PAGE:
The absence of parental engagement with schools in the past led to many crippling problems both outside and inside the schools. Outside the schools Somali parents spoke to each other privately about their ill feelings towards their children’s schools. Whether the allegations were true or not, it spread quickly and many parents who have never visited the schools concerned would opt to not send their children there. When their children were allocated that school by the Council, they took them there grudgingly and the problems started almost immediately. A single dispute between a parent and a teacher about a child’s performance could easily turn into an issue of race and discrimination. But usually it is not.
However, the mismatch between parental aspiration and the child’s own abilities as witnessed by the teachers are a million miles apart at times. The school becomes wary and defensive, and teachers feel under threat from accusations even where they are desperately trying their best for their students. This cycle of mistrust continues and just expands until it threatens to bring down the entire school. In essence, many schools were and some still are a battle ground between teachers and parents. The irony is that both are passionately fighting for the same students and cause but from different angles.
Although by no means outstanding, Bristol schools have remarkably improved their parental engagement processes and strategies. In almost all the inner city schools there is a concerted effort to bring parents, teachers and the school leadership to the same table with regards to how to educate the students. Most schools such as The City Academy Bristol, Bristol Brunel Academy, and Hannah More Primary School have Somali employees working as Teaching Assistants (TA’s), or as attainment advisors and community liaison officers.
Many parents also work in the schools as dinner ladies and volunteer as play and lunch time assistants in the playground. Even more impressively, some of the schools like Hannah More Primary invite parents to stay with their children for the first 15 minutes of the class day to observe and help their child settle in. The City Academy, on enrolment day this year, asked parents enrolling their year 6 pupils starting (year 7) in early September how the school can help them assist their children. On offer were ESOL courses, parenting classes and many more activities that improved the parent’s confidence and helped them engage with the school more effectively.
Further, parents were even encouraged to accompany students on school trips which already are the norm in most local primary schools. Although the coffee is not always Carte Noire or the tea bags Earl Grey, many schools have an open morning or afternoon for parents to meet senior management, teachers and other parents. This helps to strengthen the bond between those most concerned with helping students in the school achieve.
Though not at all innovative and revolutionary, these processes of collaboration and partnership building have been long time coming in Bristol and are embedding themselves at the core of the education system. The fact is that parental engagement is not seen as an intrusion by schools any longer is a major success in itself. The simple fact that parents are now actively asked to participate in the education of their children in both Primary and secondary schools in inner city Bristol schools through homework and other activities is a sign that their role is truly understood, valued and they are seen as partners and not subordinates by school leaders.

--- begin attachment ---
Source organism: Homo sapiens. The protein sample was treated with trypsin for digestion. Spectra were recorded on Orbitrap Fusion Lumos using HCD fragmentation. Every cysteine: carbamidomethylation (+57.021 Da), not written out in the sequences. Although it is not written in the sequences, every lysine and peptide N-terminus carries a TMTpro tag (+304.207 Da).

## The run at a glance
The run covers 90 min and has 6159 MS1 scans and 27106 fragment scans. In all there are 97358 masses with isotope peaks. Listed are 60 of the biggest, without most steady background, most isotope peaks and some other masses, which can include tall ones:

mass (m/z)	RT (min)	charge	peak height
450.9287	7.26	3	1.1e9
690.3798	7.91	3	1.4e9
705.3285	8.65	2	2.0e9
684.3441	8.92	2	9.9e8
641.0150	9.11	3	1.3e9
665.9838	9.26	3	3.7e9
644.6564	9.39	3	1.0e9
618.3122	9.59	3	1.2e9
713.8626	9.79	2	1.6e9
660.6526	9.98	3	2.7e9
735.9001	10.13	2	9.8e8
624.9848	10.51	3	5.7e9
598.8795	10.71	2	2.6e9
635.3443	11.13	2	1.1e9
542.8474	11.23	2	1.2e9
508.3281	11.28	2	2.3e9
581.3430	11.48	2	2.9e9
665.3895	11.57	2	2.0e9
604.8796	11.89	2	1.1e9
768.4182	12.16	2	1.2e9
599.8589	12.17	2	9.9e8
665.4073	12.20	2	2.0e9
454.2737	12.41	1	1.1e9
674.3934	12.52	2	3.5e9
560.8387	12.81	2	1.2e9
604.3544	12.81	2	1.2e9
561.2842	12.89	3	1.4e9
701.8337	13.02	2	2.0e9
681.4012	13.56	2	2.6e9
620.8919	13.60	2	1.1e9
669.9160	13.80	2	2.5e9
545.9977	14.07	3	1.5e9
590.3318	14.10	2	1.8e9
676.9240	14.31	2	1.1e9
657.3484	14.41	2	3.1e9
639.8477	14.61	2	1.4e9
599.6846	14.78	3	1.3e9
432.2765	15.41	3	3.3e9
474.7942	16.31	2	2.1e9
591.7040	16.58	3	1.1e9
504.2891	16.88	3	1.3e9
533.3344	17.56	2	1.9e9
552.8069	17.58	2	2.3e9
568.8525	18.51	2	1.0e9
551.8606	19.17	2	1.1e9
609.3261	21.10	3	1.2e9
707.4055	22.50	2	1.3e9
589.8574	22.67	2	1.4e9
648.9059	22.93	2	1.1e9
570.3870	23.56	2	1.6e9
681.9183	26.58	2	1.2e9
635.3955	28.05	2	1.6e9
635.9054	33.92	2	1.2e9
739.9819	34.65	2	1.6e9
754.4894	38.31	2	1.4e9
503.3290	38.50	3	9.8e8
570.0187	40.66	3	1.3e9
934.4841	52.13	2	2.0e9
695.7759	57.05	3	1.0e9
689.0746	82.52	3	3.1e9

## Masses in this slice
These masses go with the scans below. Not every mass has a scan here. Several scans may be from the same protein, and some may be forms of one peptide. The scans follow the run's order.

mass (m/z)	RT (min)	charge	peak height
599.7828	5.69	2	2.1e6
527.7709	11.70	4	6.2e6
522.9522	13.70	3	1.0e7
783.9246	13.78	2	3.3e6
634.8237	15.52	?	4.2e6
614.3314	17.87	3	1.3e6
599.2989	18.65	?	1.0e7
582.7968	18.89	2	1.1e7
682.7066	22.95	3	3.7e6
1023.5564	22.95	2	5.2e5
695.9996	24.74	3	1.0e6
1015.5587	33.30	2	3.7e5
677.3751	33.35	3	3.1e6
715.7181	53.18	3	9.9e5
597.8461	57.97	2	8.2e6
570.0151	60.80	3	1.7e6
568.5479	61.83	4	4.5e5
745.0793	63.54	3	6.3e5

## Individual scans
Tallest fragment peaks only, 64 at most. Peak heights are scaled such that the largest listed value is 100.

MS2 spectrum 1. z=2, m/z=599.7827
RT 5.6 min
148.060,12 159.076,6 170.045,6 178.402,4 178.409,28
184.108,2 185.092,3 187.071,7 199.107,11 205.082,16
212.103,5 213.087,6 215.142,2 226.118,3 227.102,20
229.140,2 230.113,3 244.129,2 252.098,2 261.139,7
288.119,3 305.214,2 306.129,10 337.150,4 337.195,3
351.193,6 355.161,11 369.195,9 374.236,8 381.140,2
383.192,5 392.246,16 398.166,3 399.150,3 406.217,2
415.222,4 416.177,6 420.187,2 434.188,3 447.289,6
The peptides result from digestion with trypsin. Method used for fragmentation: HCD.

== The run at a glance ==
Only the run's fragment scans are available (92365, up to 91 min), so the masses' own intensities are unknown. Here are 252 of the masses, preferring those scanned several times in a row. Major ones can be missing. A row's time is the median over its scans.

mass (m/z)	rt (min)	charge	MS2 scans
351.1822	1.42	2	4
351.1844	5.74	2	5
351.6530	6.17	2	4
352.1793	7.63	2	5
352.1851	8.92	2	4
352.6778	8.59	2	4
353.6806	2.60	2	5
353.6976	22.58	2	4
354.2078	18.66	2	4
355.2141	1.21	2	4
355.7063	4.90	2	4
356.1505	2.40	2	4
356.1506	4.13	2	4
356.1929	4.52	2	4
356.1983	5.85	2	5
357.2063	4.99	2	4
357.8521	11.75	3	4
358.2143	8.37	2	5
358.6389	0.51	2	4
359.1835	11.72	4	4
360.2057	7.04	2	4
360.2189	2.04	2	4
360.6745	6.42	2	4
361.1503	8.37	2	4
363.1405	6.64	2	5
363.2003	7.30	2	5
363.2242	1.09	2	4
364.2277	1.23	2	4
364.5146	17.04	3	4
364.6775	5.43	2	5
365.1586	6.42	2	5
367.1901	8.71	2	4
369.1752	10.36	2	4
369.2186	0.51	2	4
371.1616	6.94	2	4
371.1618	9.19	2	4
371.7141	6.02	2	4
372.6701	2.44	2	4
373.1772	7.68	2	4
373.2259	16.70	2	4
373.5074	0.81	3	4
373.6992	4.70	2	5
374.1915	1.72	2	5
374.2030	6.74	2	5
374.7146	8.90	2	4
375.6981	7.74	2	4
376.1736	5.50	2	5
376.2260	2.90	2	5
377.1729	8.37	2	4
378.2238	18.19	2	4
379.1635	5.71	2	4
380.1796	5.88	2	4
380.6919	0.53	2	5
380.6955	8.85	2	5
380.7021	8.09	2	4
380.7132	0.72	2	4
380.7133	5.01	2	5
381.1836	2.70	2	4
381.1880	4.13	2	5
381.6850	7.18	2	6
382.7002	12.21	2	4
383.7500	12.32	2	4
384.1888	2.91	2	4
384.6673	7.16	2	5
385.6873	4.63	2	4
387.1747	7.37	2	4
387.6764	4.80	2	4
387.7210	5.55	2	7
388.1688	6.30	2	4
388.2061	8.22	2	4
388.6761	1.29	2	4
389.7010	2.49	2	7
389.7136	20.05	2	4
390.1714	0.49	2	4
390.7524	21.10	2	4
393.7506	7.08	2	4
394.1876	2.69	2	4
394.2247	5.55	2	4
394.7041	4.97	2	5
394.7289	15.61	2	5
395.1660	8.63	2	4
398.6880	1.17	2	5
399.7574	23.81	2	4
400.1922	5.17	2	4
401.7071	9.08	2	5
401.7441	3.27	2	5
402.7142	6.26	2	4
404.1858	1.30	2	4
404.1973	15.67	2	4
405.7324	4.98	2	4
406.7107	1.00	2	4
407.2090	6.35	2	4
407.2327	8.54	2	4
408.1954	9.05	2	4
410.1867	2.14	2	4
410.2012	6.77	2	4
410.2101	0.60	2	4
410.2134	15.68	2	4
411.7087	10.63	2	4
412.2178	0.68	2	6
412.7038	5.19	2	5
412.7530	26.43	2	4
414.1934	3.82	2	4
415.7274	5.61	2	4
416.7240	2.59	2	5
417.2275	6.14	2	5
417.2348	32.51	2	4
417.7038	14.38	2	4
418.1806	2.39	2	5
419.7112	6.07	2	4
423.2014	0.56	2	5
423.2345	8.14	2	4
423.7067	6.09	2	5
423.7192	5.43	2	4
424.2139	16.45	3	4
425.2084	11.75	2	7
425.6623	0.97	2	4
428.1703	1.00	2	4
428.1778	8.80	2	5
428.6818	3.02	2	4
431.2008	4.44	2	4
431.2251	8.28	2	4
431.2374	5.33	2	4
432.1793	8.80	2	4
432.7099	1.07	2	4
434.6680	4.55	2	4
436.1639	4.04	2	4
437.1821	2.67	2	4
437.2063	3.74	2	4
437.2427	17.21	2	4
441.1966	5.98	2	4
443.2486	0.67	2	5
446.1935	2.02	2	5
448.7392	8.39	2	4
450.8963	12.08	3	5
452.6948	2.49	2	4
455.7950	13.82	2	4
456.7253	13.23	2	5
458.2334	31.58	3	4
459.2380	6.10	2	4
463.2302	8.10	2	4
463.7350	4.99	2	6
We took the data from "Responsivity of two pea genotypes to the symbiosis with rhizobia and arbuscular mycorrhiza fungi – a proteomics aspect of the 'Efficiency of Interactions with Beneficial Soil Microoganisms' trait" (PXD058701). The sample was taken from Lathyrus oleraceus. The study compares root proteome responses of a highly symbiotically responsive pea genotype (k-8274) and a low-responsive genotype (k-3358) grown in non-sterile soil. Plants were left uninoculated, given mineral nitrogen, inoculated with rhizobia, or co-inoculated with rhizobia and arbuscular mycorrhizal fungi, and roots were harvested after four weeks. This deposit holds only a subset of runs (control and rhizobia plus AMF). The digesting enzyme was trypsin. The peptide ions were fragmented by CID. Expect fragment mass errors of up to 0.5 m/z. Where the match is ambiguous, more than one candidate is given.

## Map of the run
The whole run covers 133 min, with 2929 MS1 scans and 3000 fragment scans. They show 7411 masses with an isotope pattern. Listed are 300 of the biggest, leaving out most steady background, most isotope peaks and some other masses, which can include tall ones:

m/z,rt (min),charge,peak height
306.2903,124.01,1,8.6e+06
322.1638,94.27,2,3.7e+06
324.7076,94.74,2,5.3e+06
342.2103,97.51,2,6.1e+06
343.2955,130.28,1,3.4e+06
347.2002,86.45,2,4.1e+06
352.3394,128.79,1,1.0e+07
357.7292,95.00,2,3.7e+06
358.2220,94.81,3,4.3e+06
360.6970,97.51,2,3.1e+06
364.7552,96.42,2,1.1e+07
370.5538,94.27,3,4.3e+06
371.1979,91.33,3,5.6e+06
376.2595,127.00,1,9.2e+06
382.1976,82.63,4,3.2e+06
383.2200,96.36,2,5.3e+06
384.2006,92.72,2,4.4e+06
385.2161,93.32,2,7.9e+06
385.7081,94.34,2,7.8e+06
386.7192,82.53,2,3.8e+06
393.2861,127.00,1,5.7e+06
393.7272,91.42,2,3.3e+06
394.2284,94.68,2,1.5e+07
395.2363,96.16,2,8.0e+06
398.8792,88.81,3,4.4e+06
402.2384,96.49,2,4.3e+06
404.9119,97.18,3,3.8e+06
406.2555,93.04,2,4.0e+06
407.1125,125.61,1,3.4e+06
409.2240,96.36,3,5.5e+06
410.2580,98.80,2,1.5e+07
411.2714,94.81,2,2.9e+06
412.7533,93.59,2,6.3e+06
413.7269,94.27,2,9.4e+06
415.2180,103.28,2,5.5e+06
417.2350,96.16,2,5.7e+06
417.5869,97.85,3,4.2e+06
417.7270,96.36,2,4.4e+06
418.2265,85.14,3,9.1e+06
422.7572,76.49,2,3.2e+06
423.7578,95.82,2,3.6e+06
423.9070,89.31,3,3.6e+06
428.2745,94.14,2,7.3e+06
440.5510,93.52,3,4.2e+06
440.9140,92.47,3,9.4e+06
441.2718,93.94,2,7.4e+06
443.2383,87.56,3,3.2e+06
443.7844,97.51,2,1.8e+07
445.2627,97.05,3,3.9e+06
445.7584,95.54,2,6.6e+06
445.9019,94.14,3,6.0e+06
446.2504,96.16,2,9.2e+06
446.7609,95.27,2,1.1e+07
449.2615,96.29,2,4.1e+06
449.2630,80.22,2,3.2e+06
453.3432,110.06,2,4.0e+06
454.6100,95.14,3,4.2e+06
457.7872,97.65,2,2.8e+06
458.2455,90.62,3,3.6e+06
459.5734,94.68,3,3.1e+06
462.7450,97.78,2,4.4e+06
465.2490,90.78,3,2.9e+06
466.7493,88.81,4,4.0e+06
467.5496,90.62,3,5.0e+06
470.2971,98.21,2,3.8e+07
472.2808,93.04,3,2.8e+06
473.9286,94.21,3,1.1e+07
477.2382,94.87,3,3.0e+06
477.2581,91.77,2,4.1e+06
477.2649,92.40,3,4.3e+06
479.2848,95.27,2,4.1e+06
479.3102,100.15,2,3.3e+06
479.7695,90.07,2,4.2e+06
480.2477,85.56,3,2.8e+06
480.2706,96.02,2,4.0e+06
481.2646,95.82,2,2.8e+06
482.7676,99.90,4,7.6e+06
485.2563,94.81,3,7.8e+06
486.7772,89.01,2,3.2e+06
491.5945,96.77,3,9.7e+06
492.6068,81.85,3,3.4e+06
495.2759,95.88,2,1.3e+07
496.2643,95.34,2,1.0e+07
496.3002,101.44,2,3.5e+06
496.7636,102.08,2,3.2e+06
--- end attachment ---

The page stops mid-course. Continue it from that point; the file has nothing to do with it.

In the case of Somali parents much has so far been achieved. From first arriving as mainly refugees to an alien culture to some parents now working in schools themselves and acting as governors is an enormous achievement. However, the current engagement strategies need to progress to giving parents more ownership and responsibilities. Aside from helping their children with homework and attending tea mornings, parents need to be encouraged to take part in the decision making mechanisms of the schools which are still very hierarchical all over the UK and not just in Bristol. They also need to be heard when they approach the school leadership with an initiative to improve their institution and enhance their children’s education. This is not pushy parenting but collaboration and bottom up innovation which ought to make schools more democratically governed and more responsive to community needs.
The communication from schools to parents is weekly and informative in most cases in inner city primary schools in Bristol. In the case of Hannah More the weekly newsletter is colourful, easy to read and tell parents exactly what their children were taught that week. This can be further improved if it was translated for those who did not understand English or explained in person by the teacher to those who wish to discuss it further. This would of course take extra time and cost more, but it will inform all the parents. Not just those who can read English.
Parental volunteering on trips and at lunch and play times are an excellent start, but parents need to be educated and trusted to do more as volunteers after they are properly vetted. Somali children have very few role models in their communities and even fewer teachers in their classes. That is the same with most BME groups, but by simply encouraging parents or community groups and role models to come in, after full vetting, to schools to read stories to the class and to take part in school projects such specific class assemblies, the school leadership can improve and strengthen their engagement and trust. There are many Somali professionals, parents and community groups who are only a phone call away and they need to be fully utilised by schools.
A far easier strategy for schools to engage with parent, actively promote their partnership and diversify their teaching staff is to skill up some of the Somali Teaching Assistants to full teachers by paying for their training or at least promoting it and mentoring them into full professionalism. This diversity will draw parents in to the school more quickly and effectively. It will also provide community intelligence and role models within their own institutions which are often gender diverse but still mainly middle class and white.